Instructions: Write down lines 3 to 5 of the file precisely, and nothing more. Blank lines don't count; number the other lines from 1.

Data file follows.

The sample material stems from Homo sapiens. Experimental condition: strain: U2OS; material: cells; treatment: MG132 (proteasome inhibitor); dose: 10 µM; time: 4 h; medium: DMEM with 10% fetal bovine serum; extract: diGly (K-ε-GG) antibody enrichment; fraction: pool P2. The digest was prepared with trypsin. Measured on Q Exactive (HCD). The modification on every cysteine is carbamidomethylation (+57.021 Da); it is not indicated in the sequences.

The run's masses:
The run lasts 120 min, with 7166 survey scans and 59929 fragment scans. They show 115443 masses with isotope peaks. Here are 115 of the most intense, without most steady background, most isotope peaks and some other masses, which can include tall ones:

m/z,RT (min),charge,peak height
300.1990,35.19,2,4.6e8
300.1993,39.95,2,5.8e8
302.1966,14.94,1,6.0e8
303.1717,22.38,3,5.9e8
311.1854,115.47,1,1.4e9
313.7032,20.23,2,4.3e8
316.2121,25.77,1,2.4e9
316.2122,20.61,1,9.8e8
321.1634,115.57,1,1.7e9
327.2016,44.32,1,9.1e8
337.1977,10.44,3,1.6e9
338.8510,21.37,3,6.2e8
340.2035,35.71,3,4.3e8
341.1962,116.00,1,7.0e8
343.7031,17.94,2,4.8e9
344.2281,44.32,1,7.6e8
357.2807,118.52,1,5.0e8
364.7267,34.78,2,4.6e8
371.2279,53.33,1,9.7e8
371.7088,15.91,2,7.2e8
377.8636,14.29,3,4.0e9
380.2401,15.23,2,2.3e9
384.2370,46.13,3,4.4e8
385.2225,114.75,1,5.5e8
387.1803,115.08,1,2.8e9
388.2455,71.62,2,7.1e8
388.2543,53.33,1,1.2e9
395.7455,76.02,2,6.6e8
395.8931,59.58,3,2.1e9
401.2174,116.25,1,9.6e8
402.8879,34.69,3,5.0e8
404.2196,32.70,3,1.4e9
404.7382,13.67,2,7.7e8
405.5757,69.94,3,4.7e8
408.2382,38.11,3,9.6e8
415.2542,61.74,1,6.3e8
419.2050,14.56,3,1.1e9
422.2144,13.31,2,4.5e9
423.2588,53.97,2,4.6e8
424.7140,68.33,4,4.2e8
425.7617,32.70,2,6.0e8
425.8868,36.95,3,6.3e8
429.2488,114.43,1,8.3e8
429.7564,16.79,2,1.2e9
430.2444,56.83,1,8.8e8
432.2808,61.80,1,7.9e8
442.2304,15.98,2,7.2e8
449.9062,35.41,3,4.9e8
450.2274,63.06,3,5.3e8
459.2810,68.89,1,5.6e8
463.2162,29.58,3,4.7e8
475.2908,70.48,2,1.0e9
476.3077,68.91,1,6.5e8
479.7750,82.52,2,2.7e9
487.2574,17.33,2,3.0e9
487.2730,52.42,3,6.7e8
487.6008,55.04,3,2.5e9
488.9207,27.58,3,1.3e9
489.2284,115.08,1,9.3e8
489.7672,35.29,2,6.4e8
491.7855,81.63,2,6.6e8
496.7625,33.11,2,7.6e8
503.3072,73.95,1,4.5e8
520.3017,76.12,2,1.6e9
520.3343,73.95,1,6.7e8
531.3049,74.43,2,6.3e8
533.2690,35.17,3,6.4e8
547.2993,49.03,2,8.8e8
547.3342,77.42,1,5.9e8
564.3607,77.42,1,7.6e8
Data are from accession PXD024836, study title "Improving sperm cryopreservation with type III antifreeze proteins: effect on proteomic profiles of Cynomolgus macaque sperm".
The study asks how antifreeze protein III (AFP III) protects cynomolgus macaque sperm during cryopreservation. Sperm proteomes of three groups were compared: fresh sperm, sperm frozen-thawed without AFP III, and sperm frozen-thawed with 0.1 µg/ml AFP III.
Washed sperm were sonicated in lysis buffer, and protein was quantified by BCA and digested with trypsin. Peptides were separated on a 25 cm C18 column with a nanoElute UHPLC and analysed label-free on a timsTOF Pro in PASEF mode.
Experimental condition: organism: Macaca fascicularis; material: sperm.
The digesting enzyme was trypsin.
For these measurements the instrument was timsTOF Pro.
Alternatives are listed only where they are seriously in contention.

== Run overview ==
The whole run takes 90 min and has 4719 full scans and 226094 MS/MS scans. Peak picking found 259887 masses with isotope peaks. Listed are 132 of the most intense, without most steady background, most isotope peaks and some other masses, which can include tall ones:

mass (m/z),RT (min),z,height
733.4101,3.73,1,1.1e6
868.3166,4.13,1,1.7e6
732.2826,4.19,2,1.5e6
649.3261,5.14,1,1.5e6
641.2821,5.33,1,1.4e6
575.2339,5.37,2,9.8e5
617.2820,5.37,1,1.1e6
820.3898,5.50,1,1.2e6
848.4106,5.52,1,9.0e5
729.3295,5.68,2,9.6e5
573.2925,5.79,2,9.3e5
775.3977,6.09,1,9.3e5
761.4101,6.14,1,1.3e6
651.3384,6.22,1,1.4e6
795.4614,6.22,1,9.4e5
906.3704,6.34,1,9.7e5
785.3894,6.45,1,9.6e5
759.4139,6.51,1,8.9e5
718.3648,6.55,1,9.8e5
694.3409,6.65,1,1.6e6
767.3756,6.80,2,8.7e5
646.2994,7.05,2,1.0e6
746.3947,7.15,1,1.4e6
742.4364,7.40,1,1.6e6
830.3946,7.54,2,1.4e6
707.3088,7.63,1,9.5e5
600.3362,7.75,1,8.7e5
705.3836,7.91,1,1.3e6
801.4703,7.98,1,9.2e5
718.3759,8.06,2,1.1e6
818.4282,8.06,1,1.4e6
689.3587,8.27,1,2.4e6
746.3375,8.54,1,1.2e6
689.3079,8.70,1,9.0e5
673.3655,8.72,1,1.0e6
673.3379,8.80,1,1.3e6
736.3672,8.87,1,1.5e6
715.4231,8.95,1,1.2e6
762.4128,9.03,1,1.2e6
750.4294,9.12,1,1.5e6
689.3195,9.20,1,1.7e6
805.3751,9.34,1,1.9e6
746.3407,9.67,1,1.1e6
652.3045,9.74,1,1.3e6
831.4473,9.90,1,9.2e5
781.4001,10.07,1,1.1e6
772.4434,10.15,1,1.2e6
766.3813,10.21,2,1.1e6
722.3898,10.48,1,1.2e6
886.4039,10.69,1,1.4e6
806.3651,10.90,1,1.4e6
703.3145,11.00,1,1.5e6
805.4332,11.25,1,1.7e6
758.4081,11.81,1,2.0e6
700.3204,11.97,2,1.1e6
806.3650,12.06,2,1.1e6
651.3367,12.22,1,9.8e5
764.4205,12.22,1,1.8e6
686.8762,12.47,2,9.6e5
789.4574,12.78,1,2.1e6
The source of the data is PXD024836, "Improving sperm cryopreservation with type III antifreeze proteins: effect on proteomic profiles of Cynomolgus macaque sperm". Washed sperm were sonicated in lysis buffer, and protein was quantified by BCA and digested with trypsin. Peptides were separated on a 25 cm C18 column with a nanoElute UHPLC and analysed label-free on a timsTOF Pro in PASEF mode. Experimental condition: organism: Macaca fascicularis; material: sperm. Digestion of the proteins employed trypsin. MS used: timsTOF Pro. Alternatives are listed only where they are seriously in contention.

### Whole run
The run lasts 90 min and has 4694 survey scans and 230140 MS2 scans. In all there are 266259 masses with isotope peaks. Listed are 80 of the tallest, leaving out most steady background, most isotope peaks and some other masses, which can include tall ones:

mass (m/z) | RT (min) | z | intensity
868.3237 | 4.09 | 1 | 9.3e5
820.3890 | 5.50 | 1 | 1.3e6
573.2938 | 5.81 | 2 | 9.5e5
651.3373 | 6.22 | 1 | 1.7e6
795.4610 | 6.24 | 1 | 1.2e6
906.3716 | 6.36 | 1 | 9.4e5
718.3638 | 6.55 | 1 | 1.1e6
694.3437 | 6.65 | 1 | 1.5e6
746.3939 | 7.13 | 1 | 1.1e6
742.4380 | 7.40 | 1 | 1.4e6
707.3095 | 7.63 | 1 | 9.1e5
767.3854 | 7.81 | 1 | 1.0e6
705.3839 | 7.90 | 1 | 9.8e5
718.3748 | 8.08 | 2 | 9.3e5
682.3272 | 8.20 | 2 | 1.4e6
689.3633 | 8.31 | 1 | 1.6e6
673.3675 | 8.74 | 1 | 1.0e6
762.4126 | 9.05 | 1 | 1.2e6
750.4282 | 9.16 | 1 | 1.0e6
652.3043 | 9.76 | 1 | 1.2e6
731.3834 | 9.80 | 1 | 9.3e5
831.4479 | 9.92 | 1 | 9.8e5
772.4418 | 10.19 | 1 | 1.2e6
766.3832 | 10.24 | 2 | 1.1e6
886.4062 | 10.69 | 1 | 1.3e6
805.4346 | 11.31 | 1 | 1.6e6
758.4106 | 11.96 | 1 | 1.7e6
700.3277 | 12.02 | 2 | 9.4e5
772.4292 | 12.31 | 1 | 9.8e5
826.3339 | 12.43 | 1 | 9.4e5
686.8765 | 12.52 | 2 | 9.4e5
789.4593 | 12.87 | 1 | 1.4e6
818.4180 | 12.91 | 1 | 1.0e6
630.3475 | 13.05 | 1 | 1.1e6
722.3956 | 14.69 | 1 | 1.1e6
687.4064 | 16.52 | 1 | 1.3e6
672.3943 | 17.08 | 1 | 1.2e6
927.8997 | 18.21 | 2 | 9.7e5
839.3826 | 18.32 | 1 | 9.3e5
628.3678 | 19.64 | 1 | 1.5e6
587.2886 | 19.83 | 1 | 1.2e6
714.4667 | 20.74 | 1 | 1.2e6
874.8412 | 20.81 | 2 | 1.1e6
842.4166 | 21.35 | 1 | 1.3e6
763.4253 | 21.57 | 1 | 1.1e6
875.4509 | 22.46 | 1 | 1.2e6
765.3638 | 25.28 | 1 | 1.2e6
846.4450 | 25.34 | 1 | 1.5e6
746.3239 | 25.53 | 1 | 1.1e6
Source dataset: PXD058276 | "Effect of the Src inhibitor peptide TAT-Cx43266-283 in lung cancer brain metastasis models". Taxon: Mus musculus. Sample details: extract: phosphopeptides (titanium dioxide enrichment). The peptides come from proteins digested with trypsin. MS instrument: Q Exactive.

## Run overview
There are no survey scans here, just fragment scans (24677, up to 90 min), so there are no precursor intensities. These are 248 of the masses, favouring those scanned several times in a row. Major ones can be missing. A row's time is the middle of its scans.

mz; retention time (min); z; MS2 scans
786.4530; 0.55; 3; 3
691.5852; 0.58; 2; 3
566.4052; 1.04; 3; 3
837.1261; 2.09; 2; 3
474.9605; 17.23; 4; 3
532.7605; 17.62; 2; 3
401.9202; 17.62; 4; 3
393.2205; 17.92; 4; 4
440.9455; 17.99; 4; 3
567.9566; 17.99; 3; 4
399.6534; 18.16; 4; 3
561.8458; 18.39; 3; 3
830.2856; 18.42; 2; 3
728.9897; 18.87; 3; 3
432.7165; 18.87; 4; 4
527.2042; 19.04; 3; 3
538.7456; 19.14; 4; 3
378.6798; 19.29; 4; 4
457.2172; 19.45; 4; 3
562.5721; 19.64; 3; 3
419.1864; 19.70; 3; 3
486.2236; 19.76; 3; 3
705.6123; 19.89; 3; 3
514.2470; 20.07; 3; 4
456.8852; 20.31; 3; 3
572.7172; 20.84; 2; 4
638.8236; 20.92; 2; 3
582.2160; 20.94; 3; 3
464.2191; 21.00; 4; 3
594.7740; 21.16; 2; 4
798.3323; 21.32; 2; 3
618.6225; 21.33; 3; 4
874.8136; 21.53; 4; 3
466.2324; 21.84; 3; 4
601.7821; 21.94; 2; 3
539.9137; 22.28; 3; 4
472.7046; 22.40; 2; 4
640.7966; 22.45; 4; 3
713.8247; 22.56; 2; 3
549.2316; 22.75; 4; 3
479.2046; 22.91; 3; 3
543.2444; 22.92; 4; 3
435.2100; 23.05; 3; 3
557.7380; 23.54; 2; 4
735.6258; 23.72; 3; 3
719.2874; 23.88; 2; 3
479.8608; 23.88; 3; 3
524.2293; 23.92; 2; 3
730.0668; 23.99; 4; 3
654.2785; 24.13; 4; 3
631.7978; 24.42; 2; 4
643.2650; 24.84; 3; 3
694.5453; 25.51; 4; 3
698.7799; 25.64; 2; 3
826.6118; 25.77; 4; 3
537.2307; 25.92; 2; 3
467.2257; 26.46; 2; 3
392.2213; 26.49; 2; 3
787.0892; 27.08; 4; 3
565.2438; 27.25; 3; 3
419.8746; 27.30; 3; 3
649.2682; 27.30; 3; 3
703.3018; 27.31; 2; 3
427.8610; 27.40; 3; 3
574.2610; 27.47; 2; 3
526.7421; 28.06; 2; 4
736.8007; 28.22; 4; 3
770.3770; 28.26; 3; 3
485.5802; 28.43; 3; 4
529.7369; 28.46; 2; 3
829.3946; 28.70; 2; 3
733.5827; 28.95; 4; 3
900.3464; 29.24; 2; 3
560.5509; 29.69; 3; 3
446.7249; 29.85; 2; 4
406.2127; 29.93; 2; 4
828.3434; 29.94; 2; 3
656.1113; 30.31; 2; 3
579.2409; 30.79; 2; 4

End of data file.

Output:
The run lasts 120 min, with 7166 survey scans and 59929 fragment scans. They show 115443 masses with isotope peaks. Here are 115 of the most intense, without most steady background, most isotope peaks and some other masses, which can include tall ones:

m/z,RT (min),charge,peak height
300.1990,35.19,2,4.6e8